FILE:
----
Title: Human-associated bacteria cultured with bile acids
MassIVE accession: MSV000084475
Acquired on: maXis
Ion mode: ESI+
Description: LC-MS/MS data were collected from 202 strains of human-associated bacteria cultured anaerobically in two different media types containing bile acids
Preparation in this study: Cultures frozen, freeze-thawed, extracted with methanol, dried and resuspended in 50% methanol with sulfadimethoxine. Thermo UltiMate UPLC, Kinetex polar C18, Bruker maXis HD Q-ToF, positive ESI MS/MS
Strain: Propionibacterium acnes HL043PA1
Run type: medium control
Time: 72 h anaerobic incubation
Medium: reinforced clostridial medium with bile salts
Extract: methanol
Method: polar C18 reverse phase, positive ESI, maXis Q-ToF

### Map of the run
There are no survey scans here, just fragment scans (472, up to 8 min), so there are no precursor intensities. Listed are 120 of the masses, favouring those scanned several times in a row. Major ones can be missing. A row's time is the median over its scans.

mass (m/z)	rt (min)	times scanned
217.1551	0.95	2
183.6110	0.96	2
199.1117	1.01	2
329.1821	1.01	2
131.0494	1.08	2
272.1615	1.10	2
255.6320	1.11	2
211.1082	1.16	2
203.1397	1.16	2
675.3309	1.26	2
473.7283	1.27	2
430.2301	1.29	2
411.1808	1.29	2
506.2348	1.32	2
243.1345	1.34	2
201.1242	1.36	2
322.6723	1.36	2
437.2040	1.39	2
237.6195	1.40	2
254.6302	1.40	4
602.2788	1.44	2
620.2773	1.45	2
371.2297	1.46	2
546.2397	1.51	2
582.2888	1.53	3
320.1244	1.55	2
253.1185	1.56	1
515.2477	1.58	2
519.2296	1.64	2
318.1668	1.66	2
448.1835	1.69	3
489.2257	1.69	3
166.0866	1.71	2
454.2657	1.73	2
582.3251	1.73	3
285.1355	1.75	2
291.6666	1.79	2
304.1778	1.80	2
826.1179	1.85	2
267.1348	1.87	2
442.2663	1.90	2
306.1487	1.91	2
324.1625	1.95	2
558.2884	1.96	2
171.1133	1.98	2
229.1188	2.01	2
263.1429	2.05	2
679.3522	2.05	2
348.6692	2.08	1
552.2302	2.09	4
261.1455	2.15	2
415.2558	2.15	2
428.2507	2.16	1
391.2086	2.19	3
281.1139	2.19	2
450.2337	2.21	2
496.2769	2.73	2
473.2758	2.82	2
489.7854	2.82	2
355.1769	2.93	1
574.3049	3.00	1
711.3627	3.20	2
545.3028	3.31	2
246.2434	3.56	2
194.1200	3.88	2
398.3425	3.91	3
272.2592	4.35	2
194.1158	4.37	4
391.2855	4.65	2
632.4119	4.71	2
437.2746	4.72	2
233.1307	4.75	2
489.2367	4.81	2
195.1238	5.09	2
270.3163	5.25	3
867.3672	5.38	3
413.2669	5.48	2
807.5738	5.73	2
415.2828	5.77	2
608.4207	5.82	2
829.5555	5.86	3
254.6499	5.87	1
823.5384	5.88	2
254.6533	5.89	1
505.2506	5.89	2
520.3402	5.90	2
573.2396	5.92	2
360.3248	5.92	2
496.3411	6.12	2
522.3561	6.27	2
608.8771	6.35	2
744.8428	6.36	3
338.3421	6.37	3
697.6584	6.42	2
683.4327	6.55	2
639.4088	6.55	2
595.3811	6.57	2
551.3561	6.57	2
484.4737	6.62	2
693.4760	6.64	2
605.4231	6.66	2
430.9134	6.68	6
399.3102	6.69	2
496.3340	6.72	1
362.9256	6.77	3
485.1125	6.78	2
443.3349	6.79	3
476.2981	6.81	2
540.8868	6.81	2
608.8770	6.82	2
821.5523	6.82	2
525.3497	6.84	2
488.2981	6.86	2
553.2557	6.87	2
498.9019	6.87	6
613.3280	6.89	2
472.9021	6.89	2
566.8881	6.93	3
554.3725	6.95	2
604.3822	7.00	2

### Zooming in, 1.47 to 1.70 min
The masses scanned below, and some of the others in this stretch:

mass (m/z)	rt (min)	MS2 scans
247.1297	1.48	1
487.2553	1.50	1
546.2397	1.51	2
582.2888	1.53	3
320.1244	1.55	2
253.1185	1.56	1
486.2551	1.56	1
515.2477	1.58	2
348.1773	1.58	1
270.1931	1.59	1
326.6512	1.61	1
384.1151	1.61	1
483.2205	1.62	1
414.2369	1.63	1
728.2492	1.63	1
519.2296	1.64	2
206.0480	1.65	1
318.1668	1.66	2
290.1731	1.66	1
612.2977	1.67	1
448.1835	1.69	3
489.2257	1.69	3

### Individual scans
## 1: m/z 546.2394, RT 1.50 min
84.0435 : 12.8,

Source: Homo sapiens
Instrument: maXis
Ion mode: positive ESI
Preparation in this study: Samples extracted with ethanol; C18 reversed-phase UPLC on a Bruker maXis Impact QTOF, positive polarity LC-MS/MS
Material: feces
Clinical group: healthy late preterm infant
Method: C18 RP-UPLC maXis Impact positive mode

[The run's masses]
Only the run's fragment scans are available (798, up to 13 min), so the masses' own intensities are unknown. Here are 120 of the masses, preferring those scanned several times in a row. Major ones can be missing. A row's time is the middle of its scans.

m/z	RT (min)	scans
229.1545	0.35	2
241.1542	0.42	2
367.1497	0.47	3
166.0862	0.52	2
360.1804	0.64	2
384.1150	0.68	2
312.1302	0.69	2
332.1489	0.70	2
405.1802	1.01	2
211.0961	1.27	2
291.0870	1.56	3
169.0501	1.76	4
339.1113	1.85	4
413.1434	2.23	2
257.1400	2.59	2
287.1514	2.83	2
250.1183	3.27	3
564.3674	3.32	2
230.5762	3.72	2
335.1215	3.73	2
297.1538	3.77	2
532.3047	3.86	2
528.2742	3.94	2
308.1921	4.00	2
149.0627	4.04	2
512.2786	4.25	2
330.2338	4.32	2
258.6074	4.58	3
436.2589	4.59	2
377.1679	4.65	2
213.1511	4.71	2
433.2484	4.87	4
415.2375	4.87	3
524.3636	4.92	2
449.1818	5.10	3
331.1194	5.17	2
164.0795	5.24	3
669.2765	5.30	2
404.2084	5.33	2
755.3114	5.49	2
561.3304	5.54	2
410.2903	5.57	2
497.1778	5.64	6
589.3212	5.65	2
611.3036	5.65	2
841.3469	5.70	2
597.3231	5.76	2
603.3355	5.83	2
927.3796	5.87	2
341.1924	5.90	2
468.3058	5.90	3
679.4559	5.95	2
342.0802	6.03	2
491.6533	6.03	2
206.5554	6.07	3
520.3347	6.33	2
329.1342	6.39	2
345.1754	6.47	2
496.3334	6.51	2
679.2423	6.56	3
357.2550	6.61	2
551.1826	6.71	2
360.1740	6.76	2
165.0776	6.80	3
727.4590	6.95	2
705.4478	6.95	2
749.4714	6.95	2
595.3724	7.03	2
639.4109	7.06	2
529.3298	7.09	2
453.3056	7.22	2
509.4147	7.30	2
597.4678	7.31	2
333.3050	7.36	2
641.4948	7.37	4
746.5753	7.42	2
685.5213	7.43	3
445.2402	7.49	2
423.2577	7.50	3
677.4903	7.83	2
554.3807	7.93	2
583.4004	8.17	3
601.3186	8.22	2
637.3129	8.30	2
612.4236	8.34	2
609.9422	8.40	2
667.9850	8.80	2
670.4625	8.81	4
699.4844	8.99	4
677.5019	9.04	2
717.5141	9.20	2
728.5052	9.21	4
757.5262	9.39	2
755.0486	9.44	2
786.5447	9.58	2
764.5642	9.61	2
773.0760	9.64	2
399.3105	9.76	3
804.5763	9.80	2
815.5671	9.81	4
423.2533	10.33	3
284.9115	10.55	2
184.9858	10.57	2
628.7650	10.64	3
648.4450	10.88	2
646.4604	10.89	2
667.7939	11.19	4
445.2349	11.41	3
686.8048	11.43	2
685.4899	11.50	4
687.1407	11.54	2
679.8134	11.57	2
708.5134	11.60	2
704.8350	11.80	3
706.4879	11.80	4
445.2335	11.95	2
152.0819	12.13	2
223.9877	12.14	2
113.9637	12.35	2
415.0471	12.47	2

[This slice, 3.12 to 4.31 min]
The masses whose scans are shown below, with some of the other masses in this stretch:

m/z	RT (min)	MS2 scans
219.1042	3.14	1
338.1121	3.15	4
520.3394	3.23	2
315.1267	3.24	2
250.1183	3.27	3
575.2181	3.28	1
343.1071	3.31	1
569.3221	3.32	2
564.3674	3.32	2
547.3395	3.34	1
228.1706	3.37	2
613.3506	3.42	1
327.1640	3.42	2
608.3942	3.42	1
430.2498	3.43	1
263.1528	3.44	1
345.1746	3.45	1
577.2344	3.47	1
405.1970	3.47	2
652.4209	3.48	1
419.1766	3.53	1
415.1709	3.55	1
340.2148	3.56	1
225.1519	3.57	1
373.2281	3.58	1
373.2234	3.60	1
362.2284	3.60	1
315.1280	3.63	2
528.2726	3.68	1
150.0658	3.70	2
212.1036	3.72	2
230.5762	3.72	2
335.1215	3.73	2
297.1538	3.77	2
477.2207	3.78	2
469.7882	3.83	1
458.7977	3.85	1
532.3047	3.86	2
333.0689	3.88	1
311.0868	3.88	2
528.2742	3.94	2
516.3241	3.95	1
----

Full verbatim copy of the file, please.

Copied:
Title: Human-associated bacteria cultured with bile acids
MassIVE accession: MSV000084475
Acquired on: maXis
Ion mode: ESI+
Description: LC-MS/MS data were collected from 202 strains of human-associated bacteria cultured anaerobically in two different media types containing bile acids
Preparation in this study: Cultures frozen, freeze-thawed, extracted with methanol, dried and resuspended in 50% methanol with sulfadimethoxine. Thermo UltiMate UPLC, Kinetex polar C18, Bruker maXis HD Q-ToF, positive ESI MS/MS
Strain: Propionibacterium acnes HL043PA1
Run type: medium control
Time: 72 h anaerobic incubation
Medium: reinforced clostridial medium with bile salts
Extract: methanol
Method: polar C18 reverse phase, positive ESI, maXis Q-ToF

### Map of the run
There are no survey scans here, just fragment scans (472, up to 8 min), so there are no precursor intensities. Listed are 120 of the masses, favouring those scanned several times in a row. Major ones can be missing. A row's time is the median over its scans.

mass (m/z)	rt (min)	times scanned
217.1551	0.95	2
183.6110	0.96	2
199.1117	1.01	2
329.1821	1.01	2
131.0494	1.08	2
272.1615	1.10	2
255.6320	1.11	2
211.1082	1.16	2
203.1397	1.16	2
675.3309	1.26	2
473.7283	1.27	2
430.2301	1.29	2
411.1808	1.29	2
506.2348	1.32	2
243.1345	1.34	2
201.1242	1.36	2
322.6723	1.36	2
437.2040	1.39	2
237.6195	1.40	2
254.6302	1.40	4
602.2788	1.44	2
620.2773	1.45	2
371.2297	1.46	2
546.2397	1.51	2
582.2888	1.53	3
320.1244	1.55	2
253.1185	1.56	1
515.2477	1.58	2
519.2296	1.64	2
318.1668	1.66	2
448.1835	1.69	3
489.2257	1.69	3
166.0866	1.71	2
454.2657	1.73	2
582.3251	1.73	3
285.1355	1.75	2
291.6666	1.79	2
304.1778	1.80	2
826.1179	1.85	2
267.1348	1.87	2
442.2663	1.90	2
306.1487	1.91	2
324.1625	1.95	2
558.2884	1.96	2
171.1133	1.98	2
229.1188	2.01	2
263.1429	2.05	2
679.3522	2.05	2
348.6692	2.08	1
552.2302	2.09	4
261.1455	2.15	2
415.2558	2.15	2
428.2507	2.16	1
391.2086	2.19	3
281.1139	2.19	2
450.2337	2.21	2
496.2769	2.73	2
473.2758	2.82	2
489.7854	2.82	2
355.1769	2.93	1
574.3049	3.00	1
711.3627	3.20	2
545.3028	3.31	2
246.2434	3.56	2
194.1200	3.88	2
398.3425	3.91	3
272.2592	4.35	2
194.1158	4.37	4
391.2855	4.65	2
632.4119	4.71	2
437.2746	4.72	2
233.1307	4.75	2
489.2367	4.81	2
195.1238	5.09	2
270.3163	5.25	3
867.3672	5.38	3
413.2669	5.48	2
807.5738	5.73	2
415.2828	5.77	2
608.4207	5.82	2
829.5555	5.86	3
254.6499	5.87	1
823.5384	5.88	2
254.6533	5.89	1
505.2506	5.89	2
520.3402	5.90	2
573.2396	5.92	2
360.3248	5.92	2
496.3411	6.12	2
522.3561	6.27	2
608.8771	6.35	2
744.8428	6.36	3
338.3421	6.37	3
697.6584	6.42	2
683.4327	6.55	2
639.4088	6.55	2
595.3811	6.57	2
551.3561	6.57	2
484.4737	6.62	2
693.4760	6.64	2
605.4231	6.66	2
430.9134	6.68	6
399.3102	6.69	2
496.3340	6.72	1
362.9256	6.77	3
485.1125	6.78	2
443.3349	6.79	3
476.2981	6.81	2
540.8868	6.81	2
608.8770	6.82	2
821.5523	6.82	2
525.3497	6.84	2
488.2981	6.86	2
553.2557	6.87	2
498.9019	6.87	6
613.3280	6.89	2
472.9021	6.89	2
566.8881	6.93	3
554.3725	6.95	2
604.3822	7.00	2

### Zooming in, 1.47 to 1.70 min
The masses scanned below, and some of the others in this stretch:

mass (m/z)	rt (min)	MS2 scans
247.1297	1.48	1
487.2553	1.50	1
546.2397	1.51	2
582.2888	1.53	3
320.1244	1.55	2
253.1185	1.56	1
486.2551	1.56	1
515.2477	1.58	2
348.1773	1.58	1
270.1931	1.59	1
326.6512	1.61	1
384.1151	1.61	1
483.2205	1.62	1
414.2369	1.63	1
728.2492	1.63	1
519.2296	1.64	2
206.0480	1.65	1
318.1668	1.66	2
290.1731	1.66	1
612.2977	1.67	1
448.1835	1.69	3
489.2257	1.69	3

### Individual scans
## 1: m/z 546.2394, RT 1.50 min
84.0435 : 12.8,

Source: Homo sapiens
Instrument: maXis
Ion mode: positive ESI
Preparation in this study: Samples extracted with ethanol; C18 reversed-phase UPLC on a Bruker maXis Impact QTOF, positive polarity LC-MS/MS
Material: feces
Clinical group: healthy late preterm infant
Method: C18 RP-UPLC maXis Impact positive mode

[The run's masses]
Only the run's fragment scans are available (798, up to 13 min), so the masses' own intensities are unknown. Here are 120 of the masses, preferring those scanned several times in a row. Major ones can be missing. A row's time is the middle of its scans.

m/z	RT (min)	scans
229.1545	0.35	2
241.1542	0.42	2
367.1497	0.47	3
166.0862	0.52	2
360.1804	0.64	2
384.1150	0.68	2
312.1302	0.69	2
332.1489	0.70	2
405.1802	1.01	2
211.0961	1.27	2
291.0870	1.56	3
169.0501	1.76	4
339.1113	1.85	4
413.1434	2.23	2
257.1400	2.59	2
287.1514	2.83	2
250.1183	3.27	3
564.3674	3.32	2
230.5762	3.72	2
335.1215	3.73	2
297.1538	3.77	2
532.3047	3.86	2
528.2742	3.94	2
308.1921	4.00	2
149.0627	4.04	2
512.2786	4.25	2
330.2338	4.32	2
258.6074	4.58	3
436.2589	4.59	2
377.1679	4.65	2
213.1511	4.71	2
433.2484	4.87	4
415.2375	4.87	3
524.3636	4.92	2
449.1818	5.10	3
331.1194	5.17	2
164.0795	5.24	3
669.2765	5.30	2
404.2084	5.33	2
755.3114	5.49	2
561.3304	5.54	2
410.2903	5.57	2
497.1778	5.64	6
589.3212	5.65	2
611.3036	5.65	2
841.3469	5.70	2
597.3231	5.76	2
603.3355	5.83	2
927.3796	5.87	2
341.1924	5.90	2
468.3058	5.90	3
679.4559	5.95	2
342.0802	6.03	2
491.6533	6.03	2
206.5554	6.07	3
520.3347	6.33	2
329.1342	6.39	2
345.1754	6.47	2
496.3334	6.51	2
679.2423	6.56	3
357.2550	6.61	2
551.1826	6.71	2
360.1740	6.76	2
165.0776	6.80	3
727.4590	6.95	2
705.4478	6.95	2
749.4714	6.95	2
595.3724	7.03	2
639.4109	7.06	2
529.3298	7.09	2
453.3056	7.22	2
509.4147	7.30	2
597.4678	7.31	2
333.3050	7.36	2
641.4948	7.37	4
746.5753	7.42	2
685.5213	7.43	3
445.2402	7.49	2
423.2577	7.50	3
677.4903	7.83	2
554.3807	7.93	2
583.4004	8.17	3
601.3186	8.22	2
637.3129	8.30	2
612.4236	8.34	2
609.9422	8.40	2
667.9850	8.80	2
670.4625	8.81	4
699.4844	8.99	4
677.5019	9.04	2
717.5141	9.20	2
728.5052	9.21	4
757.5262	9.39	2
755.0486	9.44	2
786.5447	9.58	2
764.5642	9.61	2
773.0760	9.64	2
399.3105	9.76	3
804.5763	9.80	2
815.5671	9.81	4
423.2533	10.33	3
284.9115	10.55	2
184.9858	10.57	2
628.7650	10.64	3
648.4450	10.88	2
646.4604	10.89	2
667.7939	11.19	4
445.2349	11.41	3
686.8048	11.43	2
685.4899	11.50	4
687.1407	11.54	2
679.8134	11.57	2
708.5134	11.60	2
704.8350	11.80	3
706.4879	11.80	4
445.2335	11.95	2
152.0819	12.13	2
223.9877	12.14	2
113.9637	12.35	2
415.0471	12.47	2

[This slice, 3.12 to 4.31 min]
The masses whose scans are shown below, with some of the other masses in this stretch:

m/z	RT (min)	MS2 scans
219.1042	3.14	1
338.1121	3.15	4
520.3394	3.23	2
315.1267	3.24	2
250.1183	3.27	3
575.2181	3.28	1
343.1071	3.31	1
569.3221	3.32	2
564.3674	3.32	2
547.3395	3.34	1
228.1706	3.37	2
613.3506	3.42	1
327.1640	3.42	2
608.3942	3.42	1
430.2498	3.43	1
263.1528	3.44	1
345.1746	3.45	1
577.2344	3.47	1
405.1970	3.47	2
652.4209	3.48	1
419.1766	3.53	1
415.1709	3.55	1
340.2148	3.56	1
225.1519	3.57	1
373.2281	3.58	1
373.2234	3.60	1
362.2284	3.60	1
315.1280	3.63	2
528.2726	3.68	1
150.0658	3.70	2
212.1036	3.72	2
230.5762	3.72	2
335.1215	3.73	2
297.1538	3.77	2
477.2207	3.78	2
469.7882	3.83	1
458.7977	3.85	1
532.3047	3.86	2
333.0689	3.88	1
311.0868	3.88	2
528.2742	3.94	2
516.3241	3.95	1